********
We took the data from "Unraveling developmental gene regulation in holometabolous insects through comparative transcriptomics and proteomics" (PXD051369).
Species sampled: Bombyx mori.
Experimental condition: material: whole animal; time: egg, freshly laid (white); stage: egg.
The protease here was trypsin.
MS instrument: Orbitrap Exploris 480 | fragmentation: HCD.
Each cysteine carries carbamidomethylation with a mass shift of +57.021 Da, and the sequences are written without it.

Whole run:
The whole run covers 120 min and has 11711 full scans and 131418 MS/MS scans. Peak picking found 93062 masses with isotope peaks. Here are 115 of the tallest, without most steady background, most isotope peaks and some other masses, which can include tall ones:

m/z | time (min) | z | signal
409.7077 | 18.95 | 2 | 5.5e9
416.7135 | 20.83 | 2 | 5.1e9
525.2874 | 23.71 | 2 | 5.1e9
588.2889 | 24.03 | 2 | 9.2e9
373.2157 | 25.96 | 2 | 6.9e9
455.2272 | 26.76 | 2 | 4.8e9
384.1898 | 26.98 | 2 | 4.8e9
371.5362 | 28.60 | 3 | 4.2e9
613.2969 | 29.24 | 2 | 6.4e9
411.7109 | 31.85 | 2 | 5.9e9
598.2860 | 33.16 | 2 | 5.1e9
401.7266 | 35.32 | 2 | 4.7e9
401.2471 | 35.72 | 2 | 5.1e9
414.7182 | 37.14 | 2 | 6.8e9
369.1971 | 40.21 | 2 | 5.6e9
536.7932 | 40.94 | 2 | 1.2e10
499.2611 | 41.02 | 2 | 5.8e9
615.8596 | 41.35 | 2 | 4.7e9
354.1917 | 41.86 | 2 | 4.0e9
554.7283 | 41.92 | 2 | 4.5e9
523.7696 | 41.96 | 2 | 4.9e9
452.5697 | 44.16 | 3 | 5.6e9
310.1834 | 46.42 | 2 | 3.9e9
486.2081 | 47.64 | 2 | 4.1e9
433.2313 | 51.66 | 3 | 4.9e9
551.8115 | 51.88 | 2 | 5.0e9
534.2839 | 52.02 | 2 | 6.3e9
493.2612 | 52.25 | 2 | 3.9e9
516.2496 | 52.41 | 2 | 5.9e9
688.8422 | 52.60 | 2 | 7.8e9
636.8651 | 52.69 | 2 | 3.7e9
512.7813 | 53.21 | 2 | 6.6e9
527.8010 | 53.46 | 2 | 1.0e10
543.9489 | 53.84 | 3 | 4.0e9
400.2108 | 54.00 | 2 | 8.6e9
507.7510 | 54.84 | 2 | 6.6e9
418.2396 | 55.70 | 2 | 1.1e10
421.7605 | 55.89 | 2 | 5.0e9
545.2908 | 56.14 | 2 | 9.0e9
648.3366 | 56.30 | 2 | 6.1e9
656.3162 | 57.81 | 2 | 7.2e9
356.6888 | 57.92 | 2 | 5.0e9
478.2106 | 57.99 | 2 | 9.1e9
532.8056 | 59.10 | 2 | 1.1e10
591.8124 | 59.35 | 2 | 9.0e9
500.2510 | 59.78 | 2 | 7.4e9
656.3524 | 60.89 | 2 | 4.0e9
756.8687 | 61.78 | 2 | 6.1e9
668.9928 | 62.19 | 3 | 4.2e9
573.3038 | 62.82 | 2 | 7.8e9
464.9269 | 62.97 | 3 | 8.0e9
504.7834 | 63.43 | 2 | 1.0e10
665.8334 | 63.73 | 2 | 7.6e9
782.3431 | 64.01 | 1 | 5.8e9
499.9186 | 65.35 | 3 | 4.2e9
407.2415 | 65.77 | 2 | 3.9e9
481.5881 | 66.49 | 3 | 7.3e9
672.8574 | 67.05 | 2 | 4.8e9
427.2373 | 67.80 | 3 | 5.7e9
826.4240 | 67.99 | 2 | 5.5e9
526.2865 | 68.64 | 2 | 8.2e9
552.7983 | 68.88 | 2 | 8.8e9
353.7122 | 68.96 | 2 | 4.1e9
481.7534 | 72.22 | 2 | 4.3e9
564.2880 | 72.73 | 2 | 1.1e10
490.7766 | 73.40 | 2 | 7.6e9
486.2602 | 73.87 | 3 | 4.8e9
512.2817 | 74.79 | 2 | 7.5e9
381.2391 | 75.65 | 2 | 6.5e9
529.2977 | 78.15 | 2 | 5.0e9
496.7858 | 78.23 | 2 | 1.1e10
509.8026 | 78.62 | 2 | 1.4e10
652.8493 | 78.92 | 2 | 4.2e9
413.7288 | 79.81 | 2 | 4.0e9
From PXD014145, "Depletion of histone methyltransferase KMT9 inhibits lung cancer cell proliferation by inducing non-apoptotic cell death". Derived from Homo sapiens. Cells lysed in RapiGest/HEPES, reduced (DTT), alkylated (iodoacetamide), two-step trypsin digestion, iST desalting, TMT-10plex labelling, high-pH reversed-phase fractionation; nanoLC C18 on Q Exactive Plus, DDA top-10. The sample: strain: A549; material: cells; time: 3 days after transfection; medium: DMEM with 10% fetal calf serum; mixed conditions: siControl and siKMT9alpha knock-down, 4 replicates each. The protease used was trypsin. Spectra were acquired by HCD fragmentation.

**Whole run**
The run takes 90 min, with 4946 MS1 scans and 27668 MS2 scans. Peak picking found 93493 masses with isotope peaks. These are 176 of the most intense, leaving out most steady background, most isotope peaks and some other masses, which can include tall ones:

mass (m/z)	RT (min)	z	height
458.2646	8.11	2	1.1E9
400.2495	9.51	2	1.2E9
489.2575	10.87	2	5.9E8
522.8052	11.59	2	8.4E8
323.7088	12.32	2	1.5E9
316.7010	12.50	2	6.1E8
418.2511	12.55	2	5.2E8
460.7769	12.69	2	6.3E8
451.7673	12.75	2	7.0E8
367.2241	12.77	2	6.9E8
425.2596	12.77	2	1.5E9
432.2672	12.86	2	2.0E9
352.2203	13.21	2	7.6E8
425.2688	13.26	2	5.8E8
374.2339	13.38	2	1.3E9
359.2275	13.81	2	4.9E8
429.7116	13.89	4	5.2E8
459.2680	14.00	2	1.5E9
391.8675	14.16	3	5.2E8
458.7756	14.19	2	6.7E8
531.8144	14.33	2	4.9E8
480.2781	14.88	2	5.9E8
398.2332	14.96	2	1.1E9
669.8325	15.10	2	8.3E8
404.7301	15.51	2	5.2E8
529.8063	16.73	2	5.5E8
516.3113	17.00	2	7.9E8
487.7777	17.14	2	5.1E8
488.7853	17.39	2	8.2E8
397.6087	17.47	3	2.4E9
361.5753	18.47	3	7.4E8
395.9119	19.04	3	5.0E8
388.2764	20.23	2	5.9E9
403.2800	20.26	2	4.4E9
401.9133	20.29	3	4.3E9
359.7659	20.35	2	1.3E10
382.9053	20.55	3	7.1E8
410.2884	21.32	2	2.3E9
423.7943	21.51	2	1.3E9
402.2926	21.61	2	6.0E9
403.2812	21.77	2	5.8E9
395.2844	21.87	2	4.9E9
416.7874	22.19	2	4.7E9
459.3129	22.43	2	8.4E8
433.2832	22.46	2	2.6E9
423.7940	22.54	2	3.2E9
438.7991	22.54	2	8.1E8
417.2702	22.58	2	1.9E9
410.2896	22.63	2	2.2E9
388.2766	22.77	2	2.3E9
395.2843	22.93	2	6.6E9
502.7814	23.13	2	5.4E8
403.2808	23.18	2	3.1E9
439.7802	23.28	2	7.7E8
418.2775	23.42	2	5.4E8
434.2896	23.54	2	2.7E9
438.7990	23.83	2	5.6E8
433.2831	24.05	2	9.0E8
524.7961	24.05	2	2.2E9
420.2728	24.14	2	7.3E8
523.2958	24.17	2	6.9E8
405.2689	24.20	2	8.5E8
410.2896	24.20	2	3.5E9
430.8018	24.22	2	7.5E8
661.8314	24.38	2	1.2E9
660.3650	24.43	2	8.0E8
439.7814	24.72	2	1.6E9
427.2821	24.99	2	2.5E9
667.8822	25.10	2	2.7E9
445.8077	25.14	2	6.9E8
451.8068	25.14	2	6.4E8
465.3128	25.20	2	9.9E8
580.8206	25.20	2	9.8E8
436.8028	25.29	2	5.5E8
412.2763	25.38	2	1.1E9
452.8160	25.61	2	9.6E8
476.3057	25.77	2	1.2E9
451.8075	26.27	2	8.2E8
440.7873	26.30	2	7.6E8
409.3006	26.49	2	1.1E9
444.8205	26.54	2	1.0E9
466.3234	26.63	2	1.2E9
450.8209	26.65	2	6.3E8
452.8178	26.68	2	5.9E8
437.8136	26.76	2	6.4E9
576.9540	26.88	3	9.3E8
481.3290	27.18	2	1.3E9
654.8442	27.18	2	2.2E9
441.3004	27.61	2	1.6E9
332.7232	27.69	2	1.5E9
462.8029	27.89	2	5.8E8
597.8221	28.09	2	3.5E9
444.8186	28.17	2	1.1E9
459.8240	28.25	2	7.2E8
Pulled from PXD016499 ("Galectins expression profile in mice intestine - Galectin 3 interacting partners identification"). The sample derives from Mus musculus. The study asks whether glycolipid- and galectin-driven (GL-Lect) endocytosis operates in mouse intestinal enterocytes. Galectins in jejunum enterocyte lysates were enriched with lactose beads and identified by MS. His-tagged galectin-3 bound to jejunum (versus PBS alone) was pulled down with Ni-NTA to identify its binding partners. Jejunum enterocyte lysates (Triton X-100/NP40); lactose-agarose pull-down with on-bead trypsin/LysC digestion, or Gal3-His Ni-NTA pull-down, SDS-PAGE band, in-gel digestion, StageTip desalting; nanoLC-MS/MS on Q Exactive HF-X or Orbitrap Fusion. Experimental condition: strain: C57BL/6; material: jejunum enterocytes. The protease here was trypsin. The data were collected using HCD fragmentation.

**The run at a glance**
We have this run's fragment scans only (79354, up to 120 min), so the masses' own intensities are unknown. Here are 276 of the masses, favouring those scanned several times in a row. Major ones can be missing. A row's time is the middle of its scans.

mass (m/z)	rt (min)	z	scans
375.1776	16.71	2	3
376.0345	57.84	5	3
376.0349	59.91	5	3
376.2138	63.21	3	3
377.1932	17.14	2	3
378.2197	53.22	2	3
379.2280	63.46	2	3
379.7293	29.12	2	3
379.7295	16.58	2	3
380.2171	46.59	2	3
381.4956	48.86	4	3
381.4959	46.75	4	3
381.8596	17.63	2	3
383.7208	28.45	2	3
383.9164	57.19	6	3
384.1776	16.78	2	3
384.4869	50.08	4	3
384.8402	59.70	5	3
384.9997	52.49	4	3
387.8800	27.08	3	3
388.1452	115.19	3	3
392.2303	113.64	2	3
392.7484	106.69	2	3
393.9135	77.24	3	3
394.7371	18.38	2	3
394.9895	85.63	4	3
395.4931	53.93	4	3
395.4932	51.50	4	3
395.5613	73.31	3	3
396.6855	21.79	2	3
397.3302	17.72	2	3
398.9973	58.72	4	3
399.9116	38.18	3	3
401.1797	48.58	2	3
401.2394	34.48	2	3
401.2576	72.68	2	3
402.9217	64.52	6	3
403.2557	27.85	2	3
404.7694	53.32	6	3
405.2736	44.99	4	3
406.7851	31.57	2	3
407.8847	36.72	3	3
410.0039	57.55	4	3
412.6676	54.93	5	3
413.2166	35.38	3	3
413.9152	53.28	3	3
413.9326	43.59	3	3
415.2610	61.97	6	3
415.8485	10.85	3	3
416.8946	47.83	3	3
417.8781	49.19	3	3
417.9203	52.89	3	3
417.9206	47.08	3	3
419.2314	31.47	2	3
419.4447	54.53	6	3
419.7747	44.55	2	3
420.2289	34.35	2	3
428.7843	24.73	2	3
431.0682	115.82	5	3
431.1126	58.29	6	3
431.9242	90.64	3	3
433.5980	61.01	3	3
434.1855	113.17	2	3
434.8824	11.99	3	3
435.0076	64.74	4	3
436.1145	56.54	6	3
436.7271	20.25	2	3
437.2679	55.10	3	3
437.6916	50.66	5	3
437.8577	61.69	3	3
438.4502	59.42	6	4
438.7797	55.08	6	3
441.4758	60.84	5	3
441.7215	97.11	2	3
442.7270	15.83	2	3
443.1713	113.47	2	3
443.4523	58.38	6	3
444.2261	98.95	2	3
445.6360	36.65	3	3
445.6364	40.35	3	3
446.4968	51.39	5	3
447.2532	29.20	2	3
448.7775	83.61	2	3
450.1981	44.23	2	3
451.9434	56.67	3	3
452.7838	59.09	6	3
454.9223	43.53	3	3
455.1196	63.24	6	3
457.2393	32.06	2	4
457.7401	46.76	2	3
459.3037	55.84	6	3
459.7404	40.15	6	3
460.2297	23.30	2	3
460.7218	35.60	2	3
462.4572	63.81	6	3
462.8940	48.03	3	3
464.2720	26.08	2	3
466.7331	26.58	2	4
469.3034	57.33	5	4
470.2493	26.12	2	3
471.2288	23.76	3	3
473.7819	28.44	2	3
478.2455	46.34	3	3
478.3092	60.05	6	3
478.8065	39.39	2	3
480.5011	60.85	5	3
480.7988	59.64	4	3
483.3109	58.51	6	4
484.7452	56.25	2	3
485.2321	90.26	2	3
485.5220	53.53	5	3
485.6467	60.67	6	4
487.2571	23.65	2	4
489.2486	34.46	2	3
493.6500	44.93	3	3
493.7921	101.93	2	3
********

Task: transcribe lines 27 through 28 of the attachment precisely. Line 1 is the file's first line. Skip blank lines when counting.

615.8596 | 41.35 | 2 | 4.7e9
354.1917 | 41.86 | 2 | 4.0e9